Sunday, October 14, 2007

Apples, Apples Everywhere

Oh, it’s the apple-time-of-year up here in the Smallish State. I love apples. I especially love apple trees.

The week before last I bought a bunch of apples and made an apple pie to bring over to 518’s for dinner. 518 have two apple trees in their yard (an enormous ancient one and a tiny new one.) Their dog, H, has developed a voracious apple addiction, eating as many as a half-dozen a day. Reportedly he has learned how to wake them up in the middle of the night, indicating a desperate need to go out and pee—but when let outside, he just grabs an apple and comes back in.

I had apples leftover from the pie, so munched those for a few days. After 9 died last weekend, my kind neighbors left a jug of cider and a bag of freshly picked apples in the fridge, along with a note. I didn’t find them for a day or two (wasn’t really eating for a bit, after 9, so I hadn’t opened the fridge) but then I started in on that bag of apples, too. So good!

Yesterday, back at 518’s, we did a few chores then stood around in the yard surrounded by surplus apples and munched away. I took a few more home. Then later in the afternoon 26 and I went apple-picking down near Other Smallish City. 26 loves apple picking, but sadly has developed a terrible stomach reaction to apples and can no longer eat them. The Matsu apples from that orchard were so outrageously delicious, though, that I could hardly bear to eat them in front of her. I tried to coax her into just one bite. "Couldn’t you just taste it, and spit it out? That wouldn't hurt, right?" "No, too risky", she said. A sort of reverse Adam and Eve apple scene.

Speaking of evil: back in my childhood, before the evil-doers started pasteurizing cider and doping it up with sodium benzoate “for my safety”, you could (and I always did) leave a jug of it on the kitchen counter for a few days, until it started to ferment. You could tell it was ready when the container started to bulge. Fizzy, sweet, and probably ever-so-slightly alcoholic, this ambrosia has no equal among beverages. But these days it’s hard to find anything but the tasteless, sterile, tampered-with stuff that won’t ferment. I bought a jug at the orchard without preservatives, but it was treated with UV light and touts itself as “ultra pure”—I’m leaving it on the counter, but I imagine it will stay inert. (I am intrigued by a post over at Life In The Slow Lane, in which the author describes adding salt and whey to her cider—what does this do, I wonder? Mysterious alchemy!)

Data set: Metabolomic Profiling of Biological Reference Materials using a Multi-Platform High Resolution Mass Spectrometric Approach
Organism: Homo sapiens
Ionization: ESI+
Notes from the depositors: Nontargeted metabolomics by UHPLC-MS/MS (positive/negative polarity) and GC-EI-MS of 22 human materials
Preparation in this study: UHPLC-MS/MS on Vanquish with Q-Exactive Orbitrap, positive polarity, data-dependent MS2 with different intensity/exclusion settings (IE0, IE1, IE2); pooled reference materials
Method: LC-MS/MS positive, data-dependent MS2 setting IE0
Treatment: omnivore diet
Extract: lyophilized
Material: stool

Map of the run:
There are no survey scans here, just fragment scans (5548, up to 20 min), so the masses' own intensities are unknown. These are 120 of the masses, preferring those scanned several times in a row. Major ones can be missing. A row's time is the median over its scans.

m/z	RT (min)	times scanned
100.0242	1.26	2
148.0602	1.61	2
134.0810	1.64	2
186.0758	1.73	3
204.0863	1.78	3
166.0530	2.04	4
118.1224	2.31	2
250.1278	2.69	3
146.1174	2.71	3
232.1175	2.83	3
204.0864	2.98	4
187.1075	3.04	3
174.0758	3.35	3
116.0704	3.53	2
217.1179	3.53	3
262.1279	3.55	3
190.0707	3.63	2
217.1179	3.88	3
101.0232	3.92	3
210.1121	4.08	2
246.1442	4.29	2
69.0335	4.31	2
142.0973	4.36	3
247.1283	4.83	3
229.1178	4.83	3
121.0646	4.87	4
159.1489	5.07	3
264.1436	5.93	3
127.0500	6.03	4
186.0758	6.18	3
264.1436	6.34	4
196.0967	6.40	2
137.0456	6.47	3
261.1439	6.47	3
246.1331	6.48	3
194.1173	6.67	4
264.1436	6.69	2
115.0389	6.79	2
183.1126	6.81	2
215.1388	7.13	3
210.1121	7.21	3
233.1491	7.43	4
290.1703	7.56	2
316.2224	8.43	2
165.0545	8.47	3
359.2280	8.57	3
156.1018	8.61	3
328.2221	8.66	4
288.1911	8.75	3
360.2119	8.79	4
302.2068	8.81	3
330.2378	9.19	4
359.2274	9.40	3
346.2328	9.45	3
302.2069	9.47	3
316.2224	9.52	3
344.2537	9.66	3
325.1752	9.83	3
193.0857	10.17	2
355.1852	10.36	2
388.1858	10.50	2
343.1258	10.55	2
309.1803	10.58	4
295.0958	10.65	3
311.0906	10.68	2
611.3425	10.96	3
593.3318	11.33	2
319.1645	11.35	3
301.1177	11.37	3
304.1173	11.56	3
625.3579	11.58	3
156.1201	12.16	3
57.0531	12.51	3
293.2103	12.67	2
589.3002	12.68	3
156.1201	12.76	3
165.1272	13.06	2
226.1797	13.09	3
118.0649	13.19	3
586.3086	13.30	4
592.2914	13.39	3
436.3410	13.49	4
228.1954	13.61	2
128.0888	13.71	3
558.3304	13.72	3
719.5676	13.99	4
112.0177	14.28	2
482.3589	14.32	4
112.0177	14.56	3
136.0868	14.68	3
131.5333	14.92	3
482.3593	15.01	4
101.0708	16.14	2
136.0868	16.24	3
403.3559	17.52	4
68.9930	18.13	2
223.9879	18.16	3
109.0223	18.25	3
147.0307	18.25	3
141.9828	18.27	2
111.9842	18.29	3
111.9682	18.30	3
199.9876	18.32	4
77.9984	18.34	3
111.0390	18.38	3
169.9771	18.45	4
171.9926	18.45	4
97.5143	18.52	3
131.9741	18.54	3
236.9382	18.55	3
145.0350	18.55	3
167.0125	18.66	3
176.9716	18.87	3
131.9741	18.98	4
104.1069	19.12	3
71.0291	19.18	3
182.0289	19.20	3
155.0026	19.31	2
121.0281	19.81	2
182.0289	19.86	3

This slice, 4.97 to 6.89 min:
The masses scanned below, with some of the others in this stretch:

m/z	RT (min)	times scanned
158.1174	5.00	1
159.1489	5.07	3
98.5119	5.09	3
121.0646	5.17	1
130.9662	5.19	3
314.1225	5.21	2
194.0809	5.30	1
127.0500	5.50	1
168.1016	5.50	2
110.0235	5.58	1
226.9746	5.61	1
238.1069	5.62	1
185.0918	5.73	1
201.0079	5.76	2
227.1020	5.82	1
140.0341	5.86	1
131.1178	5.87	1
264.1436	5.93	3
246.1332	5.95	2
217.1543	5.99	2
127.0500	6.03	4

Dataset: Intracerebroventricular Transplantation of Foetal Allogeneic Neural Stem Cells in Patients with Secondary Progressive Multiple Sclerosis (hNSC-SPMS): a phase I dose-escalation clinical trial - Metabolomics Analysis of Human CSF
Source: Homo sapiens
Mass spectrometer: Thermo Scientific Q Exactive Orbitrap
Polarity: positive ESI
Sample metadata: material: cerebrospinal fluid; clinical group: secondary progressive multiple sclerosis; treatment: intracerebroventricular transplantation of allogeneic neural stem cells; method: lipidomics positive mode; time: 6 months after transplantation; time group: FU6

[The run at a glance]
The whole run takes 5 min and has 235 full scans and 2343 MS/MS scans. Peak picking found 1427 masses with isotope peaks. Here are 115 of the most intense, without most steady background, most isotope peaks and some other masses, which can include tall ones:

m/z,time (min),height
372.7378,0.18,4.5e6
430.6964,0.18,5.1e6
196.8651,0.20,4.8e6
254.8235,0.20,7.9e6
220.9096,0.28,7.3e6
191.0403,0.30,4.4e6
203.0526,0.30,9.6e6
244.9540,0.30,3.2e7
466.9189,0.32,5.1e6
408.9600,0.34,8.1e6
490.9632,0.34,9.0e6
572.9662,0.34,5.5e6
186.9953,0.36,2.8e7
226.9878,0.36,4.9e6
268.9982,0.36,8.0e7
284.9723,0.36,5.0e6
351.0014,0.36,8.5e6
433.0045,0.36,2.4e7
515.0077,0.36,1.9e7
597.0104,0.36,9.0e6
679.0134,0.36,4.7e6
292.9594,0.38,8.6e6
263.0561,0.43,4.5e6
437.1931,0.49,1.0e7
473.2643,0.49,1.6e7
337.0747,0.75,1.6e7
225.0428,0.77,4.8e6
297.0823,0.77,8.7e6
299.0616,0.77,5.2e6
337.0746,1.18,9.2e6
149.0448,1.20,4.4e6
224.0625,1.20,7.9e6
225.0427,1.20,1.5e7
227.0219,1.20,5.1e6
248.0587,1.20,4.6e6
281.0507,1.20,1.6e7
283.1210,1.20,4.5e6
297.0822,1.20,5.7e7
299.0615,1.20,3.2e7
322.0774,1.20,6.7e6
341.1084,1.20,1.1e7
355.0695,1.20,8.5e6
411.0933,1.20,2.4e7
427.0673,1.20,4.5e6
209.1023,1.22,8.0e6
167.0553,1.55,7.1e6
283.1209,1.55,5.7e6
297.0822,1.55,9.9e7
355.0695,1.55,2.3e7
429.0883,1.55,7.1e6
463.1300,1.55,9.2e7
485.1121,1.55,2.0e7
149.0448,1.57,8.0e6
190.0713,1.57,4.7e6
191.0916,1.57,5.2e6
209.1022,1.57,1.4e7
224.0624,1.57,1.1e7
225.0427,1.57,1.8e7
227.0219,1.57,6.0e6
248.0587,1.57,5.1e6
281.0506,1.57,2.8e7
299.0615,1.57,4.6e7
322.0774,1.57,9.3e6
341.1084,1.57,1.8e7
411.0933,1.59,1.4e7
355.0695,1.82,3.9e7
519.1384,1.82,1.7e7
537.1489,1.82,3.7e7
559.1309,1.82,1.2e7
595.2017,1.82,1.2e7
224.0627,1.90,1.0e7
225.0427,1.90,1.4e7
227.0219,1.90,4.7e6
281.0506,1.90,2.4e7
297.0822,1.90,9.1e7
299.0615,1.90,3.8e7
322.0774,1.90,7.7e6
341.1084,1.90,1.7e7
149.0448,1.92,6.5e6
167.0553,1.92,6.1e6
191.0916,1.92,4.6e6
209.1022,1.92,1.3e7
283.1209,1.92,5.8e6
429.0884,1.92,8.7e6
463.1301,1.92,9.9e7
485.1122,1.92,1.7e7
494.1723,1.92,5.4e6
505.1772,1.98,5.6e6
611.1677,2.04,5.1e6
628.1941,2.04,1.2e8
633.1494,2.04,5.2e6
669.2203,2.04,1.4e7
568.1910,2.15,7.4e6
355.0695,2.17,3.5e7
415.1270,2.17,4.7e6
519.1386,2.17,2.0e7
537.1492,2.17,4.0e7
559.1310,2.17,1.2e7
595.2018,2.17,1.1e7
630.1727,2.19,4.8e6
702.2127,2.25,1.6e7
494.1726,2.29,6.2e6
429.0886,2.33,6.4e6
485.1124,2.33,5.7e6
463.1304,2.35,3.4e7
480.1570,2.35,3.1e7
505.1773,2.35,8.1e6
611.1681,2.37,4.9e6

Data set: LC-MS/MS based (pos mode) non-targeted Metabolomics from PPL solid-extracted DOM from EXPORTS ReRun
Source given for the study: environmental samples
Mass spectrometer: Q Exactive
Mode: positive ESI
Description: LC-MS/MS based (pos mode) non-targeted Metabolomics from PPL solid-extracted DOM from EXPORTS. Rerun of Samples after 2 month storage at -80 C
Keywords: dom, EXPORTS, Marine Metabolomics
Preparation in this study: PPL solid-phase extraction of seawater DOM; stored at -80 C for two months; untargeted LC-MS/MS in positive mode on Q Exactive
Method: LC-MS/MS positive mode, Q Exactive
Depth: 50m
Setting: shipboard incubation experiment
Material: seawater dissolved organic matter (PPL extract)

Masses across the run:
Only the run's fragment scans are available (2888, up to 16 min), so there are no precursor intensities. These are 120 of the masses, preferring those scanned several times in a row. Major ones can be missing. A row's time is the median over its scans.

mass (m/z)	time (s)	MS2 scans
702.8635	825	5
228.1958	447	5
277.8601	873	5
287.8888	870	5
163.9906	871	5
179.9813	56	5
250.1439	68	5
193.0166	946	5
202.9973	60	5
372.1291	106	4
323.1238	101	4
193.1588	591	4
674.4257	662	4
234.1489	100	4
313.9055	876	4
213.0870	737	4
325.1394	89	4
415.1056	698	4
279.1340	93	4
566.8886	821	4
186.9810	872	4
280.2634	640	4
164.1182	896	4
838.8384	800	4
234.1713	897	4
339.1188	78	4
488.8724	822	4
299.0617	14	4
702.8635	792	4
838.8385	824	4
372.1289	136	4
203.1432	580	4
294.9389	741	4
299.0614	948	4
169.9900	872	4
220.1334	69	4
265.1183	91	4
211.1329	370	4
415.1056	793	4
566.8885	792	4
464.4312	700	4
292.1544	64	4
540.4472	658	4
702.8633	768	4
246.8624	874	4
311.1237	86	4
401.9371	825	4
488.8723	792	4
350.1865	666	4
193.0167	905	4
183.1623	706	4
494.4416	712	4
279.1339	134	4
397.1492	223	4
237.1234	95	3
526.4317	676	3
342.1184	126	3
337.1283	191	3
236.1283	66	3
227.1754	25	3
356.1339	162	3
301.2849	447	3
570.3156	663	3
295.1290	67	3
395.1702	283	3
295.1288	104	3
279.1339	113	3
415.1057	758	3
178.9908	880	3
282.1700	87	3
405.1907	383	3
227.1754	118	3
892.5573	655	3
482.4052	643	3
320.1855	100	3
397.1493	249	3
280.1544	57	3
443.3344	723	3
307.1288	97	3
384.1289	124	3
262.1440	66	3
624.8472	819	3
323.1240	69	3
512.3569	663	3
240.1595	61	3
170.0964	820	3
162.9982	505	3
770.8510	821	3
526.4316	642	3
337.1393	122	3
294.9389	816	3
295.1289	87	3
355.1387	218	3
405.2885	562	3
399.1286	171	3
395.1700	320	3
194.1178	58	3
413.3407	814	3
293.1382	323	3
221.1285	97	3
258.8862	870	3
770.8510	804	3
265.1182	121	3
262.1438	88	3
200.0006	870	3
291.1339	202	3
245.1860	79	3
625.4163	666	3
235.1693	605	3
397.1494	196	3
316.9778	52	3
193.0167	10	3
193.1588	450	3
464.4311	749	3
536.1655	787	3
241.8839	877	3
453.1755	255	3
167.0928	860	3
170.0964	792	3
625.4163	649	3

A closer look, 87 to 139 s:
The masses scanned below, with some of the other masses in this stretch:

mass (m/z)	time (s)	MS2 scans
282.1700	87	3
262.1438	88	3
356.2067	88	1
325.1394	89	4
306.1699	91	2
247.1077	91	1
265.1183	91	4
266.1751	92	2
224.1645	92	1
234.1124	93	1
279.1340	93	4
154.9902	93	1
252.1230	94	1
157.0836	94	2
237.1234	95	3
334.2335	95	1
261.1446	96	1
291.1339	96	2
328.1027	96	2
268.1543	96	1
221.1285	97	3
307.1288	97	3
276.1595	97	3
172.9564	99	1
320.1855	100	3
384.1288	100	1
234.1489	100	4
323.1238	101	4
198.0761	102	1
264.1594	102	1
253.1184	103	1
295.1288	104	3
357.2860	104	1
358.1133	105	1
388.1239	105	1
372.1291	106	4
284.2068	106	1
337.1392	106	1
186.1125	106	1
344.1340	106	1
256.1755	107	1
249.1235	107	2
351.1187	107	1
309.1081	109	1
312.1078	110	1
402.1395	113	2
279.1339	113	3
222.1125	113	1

At the orchard we picked mostly from ten-year-old trees, which all looked about the same. But we also went up the hill to visit a grove of ancient, gnarled trees, each of which had grown into a true individual of astounding beauty and strength. The branches of these trees felt solid as granite. They were curled and crusted with age, speckled with lichens and moss. They might have been a hundred years old. They were still dropping shiny, sweet, bright-red apples.

At the farmhouse, the proprietors were also selling wooden crates of old apple tree firewood. I turned some of the heavy, twisted pieces in my hands, and imagined the hot, bright, and oh-so-fragrant fire they would make. There is nothing like an apple-wood fire. I longed for a home with a woodstove again.

Back home tonight, I was supposed to go to bed. But looking at five varieties of apples which have now accumulated in the fridge, I could smell apple crisp in my mind—and once that happened, it had to be cooked up. Plus, it gave excuse to use the apple peeler/corer gizmo—by far the best kitchen gadget ever invented.


Anonymous kat said...

Apple pie is the best! Do you make your own pastry?

ps(the gizmo looks like a Medieval torture device. Reminds me of one of my dad's potato peeler gadgets.)

10/15/07, 3:54 AM  
Anonymous valerie said...

I love those peeler/corer thingies! I "borrowed" my mom's last year and now just can't give it up.

This is the first time I've ever tried to lacto-ferment cider. The salt and whey are (as I understand it) there to prevent nasty stuff from colonizing, while the whey gets the lactobacilli multiplying. I really didn't want to put salt in that beautiful cider, so I hope the result is worth doing that... :-)

10/17/07, 8:37 PM  
Blogger Turboglacier said...

UPDATE: The "ultra pure" UV-irradiated non-pasteurized non-sodium-benzoated cider DID turn sparkly on the kitchen counter! Now it is chilled in the fridge and so delicious...

10/17/07, 8:59 PM  
Anonymous Anonymous said...

You can attach an electric drill to one of those peelers if you take off the handle.

3/11/08, 4:00 PM  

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